In October, No. 1 c-store chain 7-Eleven announced the beginning of its national rollout of a new hot food menu. While the store has offered self-service hot food heated in microwaves for years, the new menu features quick heat-to-order offerings prepared by staff.
The company sees it as an opportunity to compete in the on-the-go foodservice market.
"We recognize there is a big appetite for hot foods, and (that) we could deliver it with great convenience and value," said company spokeswoman Margaret Chabris. "It's a natural extension of our existing foods service program."
The chain's new hot food menu includes pre-cooked offerings, such as cheese or pepperoni pizza, available whole or by the slice, all-white-meat chicken tenders and three varieties of chicken wings. For breakfast, the new offerings include Breakfast Sausage, Egg and Cheese Quesadilla and hash browns.
Stores are getting special new ovens for their to-order hot food items: A TurboChef combi-oven that uses radiant, convection and microwave cooking to cook foods 12 times faster than a conventional oven. A whole pizza can be heated in 90 seconds, and a plate of chicken wings in under three minutes.
Kathy Hasty, 7-Eleven senior director, fresh foods, said the new offerings allows the stores to offer heat-on-demand products, including toasted sandwiches. "But also we will have improved our ability to deliver products like breakfast sandwiches that have been in our line up for years but were only available to microwave before."
Hasty said the new menu is intended to build traffic in the stores by targeting convenience-minded consumers.
"We can offer a wider selection of beverages with our foods than QSR — more choices and even faster in and out than most QSR experiences," she said.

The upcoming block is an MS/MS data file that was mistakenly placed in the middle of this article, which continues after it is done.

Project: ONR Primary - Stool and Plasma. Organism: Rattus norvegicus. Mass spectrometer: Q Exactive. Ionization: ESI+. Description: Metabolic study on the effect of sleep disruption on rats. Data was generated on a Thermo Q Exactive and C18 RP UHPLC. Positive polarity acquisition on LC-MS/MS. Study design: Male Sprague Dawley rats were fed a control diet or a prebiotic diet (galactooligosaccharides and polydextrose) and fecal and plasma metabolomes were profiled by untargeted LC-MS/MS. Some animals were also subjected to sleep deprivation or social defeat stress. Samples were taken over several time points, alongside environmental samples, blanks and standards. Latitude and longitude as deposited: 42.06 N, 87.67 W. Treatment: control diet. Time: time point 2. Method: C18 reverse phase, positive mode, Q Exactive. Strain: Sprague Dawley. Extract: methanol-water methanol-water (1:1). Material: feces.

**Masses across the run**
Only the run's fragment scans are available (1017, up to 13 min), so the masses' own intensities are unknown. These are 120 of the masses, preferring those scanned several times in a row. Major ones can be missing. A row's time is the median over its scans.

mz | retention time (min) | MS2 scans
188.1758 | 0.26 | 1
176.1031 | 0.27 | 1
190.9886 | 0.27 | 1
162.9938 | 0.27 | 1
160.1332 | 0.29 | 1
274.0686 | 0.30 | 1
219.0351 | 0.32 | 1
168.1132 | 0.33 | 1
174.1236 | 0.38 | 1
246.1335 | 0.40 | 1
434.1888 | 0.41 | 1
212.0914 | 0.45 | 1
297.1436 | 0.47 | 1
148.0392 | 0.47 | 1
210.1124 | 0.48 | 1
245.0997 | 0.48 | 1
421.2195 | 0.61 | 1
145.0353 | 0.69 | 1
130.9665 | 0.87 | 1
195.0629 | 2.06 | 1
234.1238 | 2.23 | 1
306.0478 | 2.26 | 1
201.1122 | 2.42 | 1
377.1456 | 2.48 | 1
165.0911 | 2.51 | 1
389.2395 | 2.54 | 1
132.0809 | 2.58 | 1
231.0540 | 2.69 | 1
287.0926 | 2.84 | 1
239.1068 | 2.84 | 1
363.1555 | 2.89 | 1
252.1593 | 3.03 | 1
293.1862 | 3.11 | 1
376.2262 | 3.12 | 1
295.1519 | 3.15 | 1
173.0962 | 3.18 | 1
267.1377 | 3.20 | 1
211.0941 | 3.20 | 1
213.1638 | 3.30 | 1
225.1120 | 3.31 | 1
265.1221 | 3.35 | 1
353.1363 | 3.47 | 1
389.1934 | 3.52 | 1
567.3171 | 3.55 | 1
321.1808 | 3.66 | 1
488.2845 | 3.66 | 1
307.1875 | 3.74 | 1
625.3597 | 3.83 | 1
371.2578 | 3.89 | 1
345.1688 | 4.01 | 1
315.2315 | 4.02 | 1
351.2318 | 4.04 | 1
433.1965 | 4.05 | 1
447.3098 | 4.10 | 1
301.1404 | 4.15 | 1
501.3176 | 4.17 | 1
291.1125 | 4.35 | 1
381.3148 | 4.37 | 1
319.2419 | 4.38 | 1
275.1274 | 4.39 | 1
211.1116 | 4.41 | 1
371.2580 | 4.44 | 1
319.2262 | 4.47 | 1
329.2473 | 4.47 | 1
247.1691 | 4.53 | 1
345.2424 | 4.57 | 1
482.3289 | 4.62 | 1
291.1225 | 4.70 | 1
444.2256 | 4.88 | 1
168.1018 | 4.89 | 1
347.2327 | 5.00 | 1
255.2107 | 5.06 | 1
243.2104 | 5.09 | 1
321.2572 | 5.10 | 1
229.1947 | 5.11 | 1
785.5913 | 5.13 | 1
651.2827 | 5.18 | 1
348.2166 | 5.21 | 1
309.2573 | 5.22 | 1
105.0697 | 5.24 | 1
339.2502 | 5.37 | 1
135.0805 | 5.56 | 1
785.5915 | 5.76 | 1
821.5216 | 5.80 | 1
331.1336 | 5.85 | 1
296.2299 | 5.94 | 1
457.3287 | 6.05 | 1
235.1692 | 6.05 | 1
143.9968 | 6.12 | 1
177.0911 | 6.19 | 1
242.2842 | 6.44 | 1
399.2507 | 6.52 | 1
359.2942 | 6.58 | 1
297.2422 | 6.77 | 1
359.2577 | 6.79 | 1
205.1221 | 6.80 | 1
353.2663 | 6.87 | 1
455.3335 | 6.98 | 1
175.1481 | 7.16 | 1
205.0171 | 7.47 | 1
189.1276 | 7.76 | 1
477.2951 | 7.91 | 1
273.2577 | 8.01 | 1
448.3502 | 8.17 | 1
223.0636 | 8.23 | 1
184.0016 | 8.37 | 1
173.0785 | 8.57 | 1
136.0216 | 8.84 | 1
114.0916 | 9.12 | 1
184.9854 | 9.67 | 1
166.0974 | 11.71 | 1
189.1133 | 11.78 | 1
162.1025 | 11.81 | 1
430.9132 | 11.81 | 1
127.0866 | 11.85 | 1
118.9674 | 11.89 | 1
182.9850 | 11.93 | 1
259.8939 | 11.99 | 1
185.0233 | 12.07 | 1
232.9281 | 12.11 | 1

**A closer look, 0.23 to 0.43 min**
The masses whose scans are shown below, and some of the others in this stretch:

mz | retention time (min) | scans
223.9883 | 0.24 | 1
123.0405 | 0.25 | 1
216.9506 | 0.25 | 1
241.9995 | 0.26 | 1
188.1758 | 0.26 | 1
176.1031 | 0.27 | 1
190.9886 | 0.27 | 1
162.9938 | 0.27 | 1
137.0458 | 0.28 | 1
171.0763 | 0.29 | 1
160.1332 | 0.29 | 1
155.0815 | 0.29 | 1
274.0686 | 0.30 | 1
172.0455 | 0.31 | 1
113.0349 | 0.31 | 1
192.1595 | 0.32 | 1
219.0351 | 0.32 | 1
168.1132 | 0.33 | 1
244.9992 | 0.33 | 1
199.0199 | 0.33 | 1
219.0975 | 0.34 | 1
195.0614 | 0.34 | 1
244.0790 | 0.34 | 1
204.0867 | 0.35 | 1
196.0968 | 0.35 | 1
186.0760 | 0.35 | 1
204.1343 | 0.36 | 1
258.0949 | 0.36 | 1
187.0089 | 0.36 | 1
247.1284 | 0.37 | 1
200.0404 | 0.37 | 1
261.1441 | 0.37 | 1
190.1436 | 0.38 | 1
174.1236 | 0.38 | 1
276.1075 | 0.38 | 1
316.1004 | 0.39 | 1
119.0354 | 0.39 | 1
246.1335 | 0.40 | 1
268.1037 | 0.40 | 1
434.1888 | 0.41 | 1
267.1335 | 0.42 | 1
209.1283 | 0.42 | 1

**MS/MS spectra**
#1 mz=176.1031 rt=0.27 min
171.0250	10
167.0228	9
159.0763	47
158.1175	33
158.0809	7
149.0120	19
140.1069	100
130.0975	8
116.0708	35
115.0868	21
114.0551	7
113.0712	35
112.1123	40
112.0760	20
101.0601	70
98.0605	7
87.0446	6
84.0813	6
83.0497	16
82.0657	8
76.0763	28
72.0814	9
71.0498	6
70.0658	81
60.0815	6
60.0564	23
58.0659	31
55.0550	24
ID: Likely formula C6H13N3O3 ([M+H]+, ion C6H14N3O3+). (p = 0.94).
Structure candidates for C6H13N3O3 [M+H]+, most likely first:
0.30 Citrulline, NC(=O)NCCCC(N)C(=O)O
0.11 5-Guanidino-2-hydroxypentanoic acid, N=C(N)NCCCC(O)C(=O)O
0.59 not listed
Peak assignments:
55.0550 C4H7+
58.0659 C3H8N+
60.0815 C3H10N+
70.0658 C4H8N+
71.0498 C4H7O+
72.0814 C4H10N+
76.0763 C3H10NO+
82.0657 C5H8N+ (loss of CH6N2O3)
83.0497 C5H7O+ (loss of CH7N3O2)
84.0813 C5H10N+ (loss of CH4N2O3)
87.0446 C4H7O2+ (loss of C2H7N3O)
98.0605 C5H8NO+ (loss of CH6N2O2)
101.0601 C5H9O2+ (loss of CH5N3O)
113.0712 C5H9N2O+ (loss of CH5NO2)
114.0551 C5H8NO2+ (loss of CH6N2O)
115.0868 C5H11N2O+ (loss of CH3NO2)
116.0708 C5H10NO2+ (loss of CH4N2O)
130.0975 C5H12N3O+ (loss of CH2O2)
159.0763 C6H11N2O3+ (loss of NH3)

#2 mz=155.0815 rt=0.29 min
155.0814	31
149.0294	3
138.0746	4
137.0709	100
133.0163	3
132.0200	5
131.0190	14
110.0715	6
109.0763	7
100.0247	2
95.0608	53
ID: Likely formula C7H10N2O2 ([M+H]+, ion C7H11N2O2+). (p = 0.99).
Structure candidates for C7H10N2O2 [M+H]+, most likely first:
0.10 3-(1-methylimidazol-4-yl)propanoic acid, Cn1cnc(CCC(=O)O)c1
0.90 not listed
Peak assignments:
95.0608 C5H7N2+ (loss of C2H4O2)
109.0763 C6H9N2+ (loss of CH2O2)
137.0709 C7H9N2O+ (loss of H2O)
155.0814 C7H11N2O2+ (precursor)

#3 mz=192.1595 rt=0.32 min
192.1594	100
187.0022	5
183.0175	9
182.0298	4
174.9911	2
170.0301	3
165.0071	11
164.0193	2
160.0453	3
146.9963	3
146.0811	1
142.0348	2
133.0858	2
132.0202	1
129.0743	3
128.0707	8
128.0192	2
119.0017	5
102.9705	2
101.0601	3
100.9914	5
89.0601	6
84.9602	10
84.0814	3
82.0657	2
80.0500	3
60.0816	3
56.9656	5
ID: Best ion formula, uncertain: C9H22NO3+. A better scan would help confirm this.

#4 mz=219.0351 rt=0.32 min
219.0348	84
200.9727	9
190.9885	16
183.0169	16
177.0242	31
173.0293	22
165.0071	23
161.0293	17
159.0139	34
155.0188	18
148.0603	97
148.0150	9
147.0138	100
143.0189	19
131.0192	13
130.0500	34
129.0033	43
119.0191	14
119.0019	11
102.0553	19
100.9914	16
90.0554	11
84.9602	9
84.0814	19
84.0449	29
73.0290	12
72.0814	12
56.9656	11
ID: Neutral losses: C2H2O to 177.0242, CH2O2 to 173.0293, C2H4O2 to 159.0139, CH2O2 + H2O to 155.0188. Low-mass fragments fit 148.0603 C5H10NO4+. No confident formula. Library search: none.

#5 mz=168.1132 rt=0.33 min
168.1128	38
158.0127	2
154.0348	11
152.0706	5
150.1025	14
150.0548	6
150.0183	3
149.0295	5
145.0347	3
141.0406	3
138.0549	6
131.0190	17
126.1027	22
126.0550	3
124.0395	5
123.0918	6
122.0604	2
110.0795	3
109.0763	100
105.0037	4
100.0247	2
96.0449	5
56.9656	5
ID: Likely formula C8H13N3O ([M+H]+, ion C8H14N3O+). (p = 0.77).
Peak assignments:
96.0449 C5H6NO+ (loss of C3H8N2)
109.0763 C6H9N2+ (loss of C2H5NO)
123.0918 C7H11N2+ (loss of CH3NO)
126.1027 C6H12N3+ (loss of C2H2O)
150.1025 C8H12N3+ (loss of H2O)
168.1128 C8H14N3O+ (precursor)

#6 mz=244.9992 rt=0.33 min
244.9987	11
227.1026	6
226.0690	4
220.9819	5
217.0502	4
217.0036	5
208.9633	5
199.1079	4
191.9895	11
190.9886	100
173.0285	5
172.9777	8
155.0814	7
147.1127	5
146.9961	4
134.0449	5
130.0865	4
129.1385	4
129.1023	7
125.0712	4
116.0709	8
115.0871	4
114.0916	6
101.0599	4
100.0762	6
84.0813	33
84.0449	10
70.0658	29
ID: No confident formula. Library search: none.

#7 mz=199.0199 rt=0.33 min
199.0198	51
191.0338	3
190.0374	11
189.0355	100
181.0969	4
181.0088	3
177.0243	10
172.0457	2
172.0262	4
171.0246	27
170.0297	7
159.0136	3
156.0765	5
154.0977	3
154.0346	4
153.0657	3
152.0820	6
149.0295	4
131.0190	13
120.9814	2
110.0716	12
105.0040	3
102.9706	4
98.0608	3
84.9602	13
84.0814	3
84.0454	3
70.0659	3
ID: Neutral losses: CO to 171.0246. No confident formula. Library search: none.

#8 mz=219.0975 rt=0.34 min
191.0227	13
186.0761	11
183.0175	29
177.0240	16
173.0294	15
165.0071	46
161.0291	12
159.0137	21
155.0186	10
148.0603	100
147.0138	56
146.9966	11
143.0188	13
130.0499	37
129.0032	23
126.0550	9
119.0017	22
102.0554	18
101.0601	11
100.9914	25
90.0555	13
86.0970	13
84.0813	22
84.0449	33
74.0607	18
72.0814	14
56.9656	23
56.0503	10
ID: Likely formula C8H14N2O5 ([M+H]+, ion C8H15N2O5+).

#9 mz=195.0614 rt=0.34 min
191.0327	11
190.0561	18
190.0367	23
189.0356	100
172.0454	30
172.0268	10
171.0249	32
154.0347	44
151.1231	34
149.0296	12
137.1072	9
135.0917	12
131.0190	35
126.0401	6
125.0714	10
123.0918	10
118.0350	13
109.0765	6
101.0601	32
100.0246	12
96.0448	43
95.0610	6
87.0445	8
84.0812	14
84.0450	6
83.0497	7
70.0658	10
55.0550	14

Finding the ROI
The completion of the national rollout will take more than two years, as stores install the new ovens as well as other equipment for the food preparation area, including a heated display case, under-counter refrigerator, freezer and storage units. A large freezer also will be installed in the backroom.
The company would not disclose the cost of the equipment but is encouraged by sales results from the new hot food items. About 1,500 of the chain's approximately 6,500 U.S. stores have the new menu. Those stores "are seeing a foodservice sales lift" of about 35 percent, Hasty said.
The company plans to expand its hot food menu as early as the beginning of next year, beginning with snack and more breakfast items.
A lift in food sales is sorely needed by the c-store category. According to foodservice industry analysts The NPD Group, the economy has been impacting c-store food sales just as it has the restaurant industry. Traffic was up only 1 percent as of the end of August, compared to an increase of 2 percent in the previous year. But those consumers were spending more, with average check size up 3 percent over the previous year.
C-store menu items saw little change in their level of importance for the year ending in August, according to NPD Group CREST data. Breakfast, pizza and egg products at c-stores were flat compared to the prior year. The point change for hot dog/corn products was down slightly — 0.3 percent.
Trends in c-store foodservice